With a career spanning over 10 years, a large fanbase that has not shrunk despite their erratic history or long gaps between releases, and a loyalty rivaling Wu-Tang fans when it comes to supporting solo projects, the Bone Thugs-N-Harmony are indeed worthy of a “Greatest Hits” release. It’s not only a good time in their career for reflection and review, it may for better or worse be the final statement on their legacy as a group. Like the Wu-Tang Clan, their success as solo artists has led them to become less and less dependant on reuniting to work together. The closest they’ve come since 2002’s “Thug World Order” was tis year’s release of Layzie & Bizzy Bone’s duet album “Bone Brothers,” and although several tracks on it suggest a full reunion is possible only time will tell if they’re all willing to put aside personal and professional differences to make it happen.
For anybody familiar with their discography, most of this two-disc set will not come as a surprise. In fact the first two full length songs of disc one “Thuggish Ruggish Bone” and “Foe Tha Love of $” are their first two hits respectively from the “Creepin on Ah Come Up” EP way back in 1994, and the next song “1st of Tha Month” was the first hit from 1995’s follow-up “E 1999 Eternal.” There are some soundtrack and solo songs to be found throughout the set though that may be SLIGHTLYless familiar to Bone fans. “Shoot ‘Em Up” comes from “The Great White Hype” soundtrack. “Days of Our Livez” hails from the “Set it Off” soundtrack. Et cetera. It’s also interesting to note they are one of the few groups who can say they recorded with both 2Pac and Notorious B.I.G., and it’s no coincidence that on the first disc their songs “Thug Luv” and “Notorious Thugs” are paired back to back. It’s a testament to not only how popular the Bone Thugs are but how universal their appeal has been, from East coast to West and all around the world.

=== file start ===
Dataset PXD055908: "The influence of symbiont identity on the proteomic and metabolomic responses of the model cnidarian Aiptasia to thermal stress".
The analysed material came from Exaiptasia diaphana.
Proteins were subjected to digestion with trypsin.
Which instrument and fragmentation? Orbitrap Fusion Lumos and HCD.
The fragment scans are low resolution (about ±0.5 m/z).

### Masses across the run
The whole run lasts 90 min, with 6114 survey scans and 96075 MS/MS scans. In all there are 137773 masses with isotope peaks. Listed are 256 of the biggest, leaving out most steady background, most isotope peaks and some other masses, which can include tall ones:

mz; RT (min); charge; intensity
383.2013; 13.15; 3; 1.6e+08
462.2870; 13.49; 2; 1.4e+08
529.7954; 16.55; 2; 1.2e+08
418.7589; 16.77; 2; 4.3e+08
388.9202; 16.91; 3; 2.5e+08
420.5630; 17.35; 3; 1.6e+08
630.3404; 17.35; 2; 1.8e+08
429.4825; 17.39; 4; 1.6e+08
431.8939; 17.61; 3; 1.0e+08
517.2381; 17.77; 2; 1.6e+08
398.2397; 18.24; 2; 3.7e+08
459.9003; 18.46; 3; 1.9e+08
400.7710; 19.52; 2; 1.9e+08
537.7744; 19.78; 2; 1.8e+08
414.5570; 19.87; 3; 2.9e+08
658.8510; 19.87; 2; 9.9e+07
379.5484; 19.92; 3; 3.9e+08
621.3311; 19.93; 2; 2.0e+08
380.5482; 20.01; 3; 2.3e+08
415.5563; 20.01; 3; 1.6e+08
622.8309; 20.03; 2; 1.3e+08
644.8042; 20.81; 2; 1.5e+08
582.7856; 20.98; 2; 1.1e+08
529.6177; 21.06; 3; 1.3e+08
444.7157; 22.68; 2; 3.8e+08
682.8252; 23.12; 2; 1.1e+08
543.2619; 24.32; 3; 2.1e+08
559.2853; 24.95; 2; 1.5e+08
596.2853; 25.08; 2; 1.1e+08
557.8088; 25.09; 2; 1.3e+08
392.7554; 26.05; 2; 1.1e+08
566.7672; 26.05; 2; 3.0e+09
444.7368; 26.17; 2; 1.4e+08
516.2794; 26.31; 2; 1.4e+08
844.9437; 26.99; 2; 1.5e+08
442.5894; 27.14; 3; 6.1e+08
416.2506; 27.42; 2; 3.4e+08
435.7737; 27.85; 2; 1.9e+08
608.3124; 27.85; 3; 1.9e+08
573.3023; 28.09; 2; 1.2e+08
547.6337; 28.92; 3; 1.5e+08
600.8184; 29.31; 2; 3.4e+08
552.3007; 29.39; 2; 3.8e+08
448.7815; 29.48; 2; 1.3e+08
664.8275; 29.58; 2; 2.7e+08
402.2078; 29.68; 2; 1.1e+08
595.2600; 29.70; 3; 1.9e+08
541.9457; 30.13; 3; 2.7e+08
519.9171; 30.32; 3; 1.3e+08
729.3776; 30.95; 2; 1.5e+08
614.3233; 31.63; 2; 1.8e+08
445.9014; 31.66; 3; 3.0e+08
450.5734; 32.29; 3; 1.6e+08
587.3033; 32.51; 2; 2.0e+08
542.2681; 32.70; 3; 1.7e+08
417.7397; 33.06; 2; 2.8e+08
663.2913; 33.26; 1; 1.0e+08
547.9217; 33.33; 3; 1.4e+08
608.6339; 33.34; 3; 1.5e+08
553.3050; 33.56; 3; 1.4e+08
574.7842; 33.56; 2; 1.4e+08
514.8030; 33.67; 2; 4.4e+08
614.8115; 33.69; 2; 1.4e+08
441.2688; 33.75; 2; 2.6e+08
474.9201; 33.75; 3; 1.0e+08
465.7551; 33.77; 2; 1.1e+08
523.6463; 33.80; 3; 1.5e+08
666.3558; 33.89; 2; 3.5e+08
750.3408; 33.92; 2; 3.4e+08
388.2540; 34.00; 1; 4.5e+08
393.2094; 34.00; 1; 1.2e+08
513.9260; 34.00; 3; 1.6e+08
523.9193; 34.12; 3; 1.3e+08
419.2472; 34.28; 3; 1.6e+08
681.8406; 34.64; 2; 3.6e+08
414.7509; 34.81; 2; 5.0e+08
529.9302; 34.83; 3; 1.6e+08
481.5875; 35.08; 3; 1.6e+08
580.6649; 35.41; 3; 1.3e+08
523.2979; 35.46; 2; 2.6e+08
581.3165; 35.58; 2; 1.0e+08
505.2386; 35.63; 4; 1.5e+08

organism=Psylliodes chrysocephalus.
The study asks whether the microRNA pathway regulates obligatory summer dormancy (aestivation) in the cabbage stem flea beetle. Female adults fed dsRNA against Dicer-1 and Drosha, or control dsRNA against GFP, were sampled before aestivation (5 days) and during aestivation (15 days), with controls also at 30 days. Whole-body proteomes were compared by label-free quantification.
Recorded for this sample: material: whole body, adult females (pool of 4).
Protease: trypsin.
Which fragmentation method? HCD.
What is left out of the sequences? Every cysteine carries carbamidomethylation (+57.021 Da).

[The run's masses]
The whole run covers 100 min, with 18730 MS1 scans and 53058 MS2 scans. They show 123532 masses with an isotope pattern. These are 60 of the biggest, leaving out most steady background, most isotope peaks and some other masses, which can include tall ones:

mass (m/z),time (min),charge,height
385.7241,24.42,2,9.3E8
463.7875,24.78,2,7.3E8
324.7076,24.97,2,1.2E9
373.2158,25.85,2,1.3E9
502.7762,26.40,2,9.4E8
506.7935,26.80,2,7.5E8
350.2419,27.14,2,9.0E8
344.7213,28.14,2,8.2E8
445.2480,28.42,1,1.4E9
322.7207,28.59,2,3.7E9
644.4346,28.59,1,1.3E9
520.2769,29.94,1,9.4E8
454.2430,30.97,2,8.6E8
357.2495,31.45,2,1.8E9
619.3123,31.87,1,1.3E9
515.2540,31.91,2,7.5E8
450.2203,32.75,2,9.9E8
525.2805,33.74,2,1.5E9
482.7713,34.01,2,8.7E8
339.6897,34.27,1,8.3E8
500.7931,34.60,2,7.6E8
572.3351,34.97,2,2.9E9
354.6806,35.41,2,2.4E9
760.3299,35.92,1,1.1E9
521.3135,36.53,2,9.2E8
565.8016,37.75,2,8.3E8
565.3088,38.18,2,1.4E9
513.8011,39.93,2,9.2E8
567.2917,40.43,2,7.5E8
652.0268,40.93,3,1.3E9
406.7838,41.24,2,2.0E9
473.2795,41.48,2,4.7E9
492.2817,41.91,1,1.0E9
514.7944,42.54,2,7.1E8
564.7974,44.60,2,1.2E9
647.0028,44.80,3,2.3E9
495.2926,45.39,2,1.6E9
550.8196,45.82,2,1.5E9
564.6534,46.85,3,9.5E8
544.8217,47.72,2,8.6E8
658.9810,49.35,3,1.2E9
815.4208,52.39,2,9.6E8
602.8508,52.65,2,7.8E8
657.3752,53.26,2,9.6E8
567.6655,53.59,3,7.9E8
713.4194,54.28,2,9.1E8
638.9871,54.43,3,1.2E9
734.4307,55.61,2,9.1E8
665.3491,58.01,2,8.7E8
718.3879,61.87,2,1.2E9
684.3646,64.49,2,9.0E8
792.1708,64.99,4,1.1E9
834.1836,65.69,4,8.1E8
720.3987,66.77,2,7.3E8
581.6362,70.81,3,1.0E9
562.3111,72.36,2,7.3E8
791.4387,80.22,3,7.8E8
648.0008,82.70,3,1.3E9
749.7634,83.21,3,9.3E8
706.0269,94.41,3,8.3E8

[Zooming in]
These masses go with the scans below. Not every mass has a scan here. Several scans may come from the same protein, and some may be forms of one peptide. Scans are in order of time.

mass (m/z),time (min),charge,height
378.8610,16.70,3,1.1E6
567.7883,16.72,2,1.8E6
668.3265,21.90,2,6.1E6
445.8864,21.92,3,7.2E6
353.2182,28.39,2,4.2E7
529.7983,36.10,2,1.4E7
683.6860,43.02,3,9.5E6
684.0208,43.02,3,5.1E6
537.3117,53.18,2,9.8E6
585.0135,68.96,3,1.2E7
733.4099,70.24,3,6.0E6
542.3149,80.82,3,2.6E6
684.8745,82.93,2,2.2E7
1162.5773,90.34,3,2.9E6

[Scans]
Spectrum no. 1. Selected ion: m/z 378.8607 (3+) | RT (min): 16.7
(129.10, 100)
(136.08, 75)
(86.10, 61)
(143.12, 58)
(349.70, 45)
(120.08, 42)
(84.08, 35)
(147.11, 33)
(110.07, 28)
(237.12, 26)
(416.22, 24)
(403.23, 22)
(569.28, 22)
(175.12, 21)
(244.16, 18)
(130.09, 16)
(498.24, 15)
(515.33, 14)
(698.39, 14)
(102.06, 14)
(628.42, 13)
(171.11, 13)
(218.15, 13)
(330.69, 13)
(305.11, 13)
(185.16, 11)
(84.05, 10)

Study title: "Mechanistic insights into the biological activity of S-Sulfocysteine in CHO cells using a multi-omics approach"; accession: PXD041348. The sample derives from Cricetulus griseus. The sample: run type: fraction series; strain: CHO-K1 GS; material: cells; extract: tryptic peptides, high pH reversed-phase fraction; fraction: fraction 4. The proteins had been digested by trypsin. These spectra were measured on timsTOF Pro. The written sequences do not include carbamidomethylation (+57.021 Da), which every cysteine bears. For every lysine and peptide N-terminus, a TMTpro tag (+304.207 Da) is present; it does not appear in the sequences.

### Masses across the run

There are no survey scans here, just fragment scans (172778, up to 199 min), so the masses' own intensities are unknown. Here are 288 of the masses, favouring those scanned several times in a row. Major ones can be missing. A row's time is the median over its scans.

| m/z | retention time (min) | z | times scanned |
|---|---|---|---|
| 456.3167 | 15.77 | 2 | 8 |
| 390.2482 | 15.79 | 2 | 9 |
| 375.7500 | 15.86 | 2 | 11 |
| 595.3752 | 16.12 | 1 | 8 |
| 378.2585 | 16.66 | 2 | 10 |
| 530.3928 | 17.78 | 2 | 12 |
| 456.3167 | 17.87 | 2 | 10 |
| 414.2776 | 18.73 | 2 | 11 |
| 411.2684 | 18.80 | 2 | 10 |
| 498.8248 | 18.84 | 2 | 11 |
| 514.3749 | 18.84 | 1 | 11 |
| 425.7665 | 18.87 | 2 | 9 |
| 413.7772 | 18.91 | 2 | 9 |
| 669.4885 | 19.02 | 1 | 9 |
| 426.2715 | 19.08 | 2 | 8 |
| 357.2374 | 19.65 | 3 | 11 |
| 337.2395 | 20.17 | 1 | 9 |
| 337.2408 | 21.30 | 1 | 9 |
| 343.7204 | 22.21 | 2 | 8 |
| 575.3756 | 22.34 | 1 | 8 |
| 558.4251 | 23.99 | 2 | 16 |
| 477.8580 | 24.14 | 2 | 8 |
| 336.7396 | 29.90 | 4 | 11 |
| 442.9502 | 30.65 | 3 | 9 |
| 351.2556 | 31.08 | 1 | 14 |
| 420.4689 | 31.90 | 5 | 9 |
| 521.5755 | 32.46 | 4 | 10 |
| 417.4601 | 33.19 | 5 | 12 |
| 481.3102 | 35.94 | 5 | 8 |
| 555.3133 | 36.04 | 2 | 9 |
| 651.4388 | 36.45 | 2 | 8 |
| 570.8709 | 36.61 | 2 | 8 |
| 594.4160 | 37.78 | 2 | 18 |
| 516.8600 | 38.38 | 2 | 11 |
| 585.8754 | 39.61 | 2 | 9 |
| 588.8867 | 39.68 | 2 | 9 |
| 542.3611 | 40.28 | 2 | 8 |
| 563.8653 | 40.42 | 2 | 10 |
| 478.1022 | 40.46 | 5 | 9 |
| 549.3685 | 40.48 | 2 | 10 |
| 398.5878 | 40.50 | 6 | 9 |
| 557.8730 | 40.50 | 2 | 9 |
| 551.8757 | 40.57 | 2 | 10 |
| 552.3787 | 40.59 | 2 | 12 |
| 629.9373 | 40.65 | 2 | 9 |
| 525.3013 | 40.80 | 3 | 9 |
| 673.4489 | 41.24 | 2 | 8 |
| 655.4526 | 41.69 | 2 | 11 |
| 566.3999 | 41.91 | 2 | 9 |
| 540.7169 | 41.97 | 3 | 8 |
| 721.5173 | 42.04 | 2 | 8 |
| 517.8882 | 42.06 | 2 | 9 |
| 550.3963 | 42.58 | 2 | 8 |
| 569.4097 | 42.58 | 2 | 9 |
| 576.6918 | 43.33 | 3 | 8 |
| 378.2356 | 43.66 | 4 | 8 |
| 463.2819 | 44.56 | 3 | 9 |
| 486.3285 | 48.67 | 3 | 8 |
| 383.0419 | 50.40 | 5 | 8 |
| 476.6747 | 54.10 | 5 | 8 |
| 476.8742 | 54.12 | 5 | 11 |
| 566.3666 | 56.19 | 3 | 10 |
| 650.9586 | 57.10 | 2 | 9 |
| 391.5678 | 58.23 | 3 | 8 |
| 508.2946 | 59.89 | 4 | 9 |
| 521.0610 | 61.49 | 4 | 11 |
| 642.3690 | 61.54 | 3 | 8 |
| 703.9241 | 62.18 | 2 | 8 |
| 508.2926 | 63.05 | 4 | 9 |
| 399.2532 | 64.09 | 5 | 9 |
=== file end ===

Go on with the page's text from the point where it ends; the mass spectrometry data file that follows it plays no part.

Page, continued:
Disc two’s material is no less satisfying. Opening it with “Look Into My Eyes” from “The Art of War” really starts things off on the right note, it’s the kind of rugged musically and harmonious lyrically track that epitomizes their style and sound to a T. It’s a little ridiculous that there’s not more variety in the first three tracks though, as they all hail from this same album. With the fourth track they dip into Krayzie Bone’s “Thug Mentality” album for the song of the same name, which is appropriate since it featured all of Bone. Unfortunately the formula gets uncreative again at this point, as the next three cuts are all from “BTNH Resurrection.” It’s almost too obvious that the line-up would switch to another solo album at this point, and it does indeed with L-Burna (Layzie Bone) and “Still the Greatest.” The next two songs are from “Thug World Order.” See how it works? The formula is once again disrupted by the Mo Thugs track “Ghetto Cowboy.” At first the formula seems to have ended with Bizzy Bone’s “Thugz Cry,” but the remake of “Home” featuring Phil Collins and “Cleveland Is the City” are also both from “Thug World Order.”
Diehard Bone fans may have hoped for something a little more unique on this two disc set, especially given there have been at least two “Collection” albums of Bone tracks before this point that actually had unheard material also released by Ruthless, but this is what it is. It lives up to the “Greatest Hits” billing, they’re all here, including their smash hit “The Crossroads.” The lack of creativity in compiling them together is a little dissapointing, but it doesn’t take away from the fact that this is a solid if somewhat pedestrian showcase of Bone’s best work. A dedicated fan could just as easily have put this set together by ripping the songs and burning their own compilation, but the convenience and the amount of material here (essentially two discs for the price of one) may still make it worthwhile even to their hardcore contingent.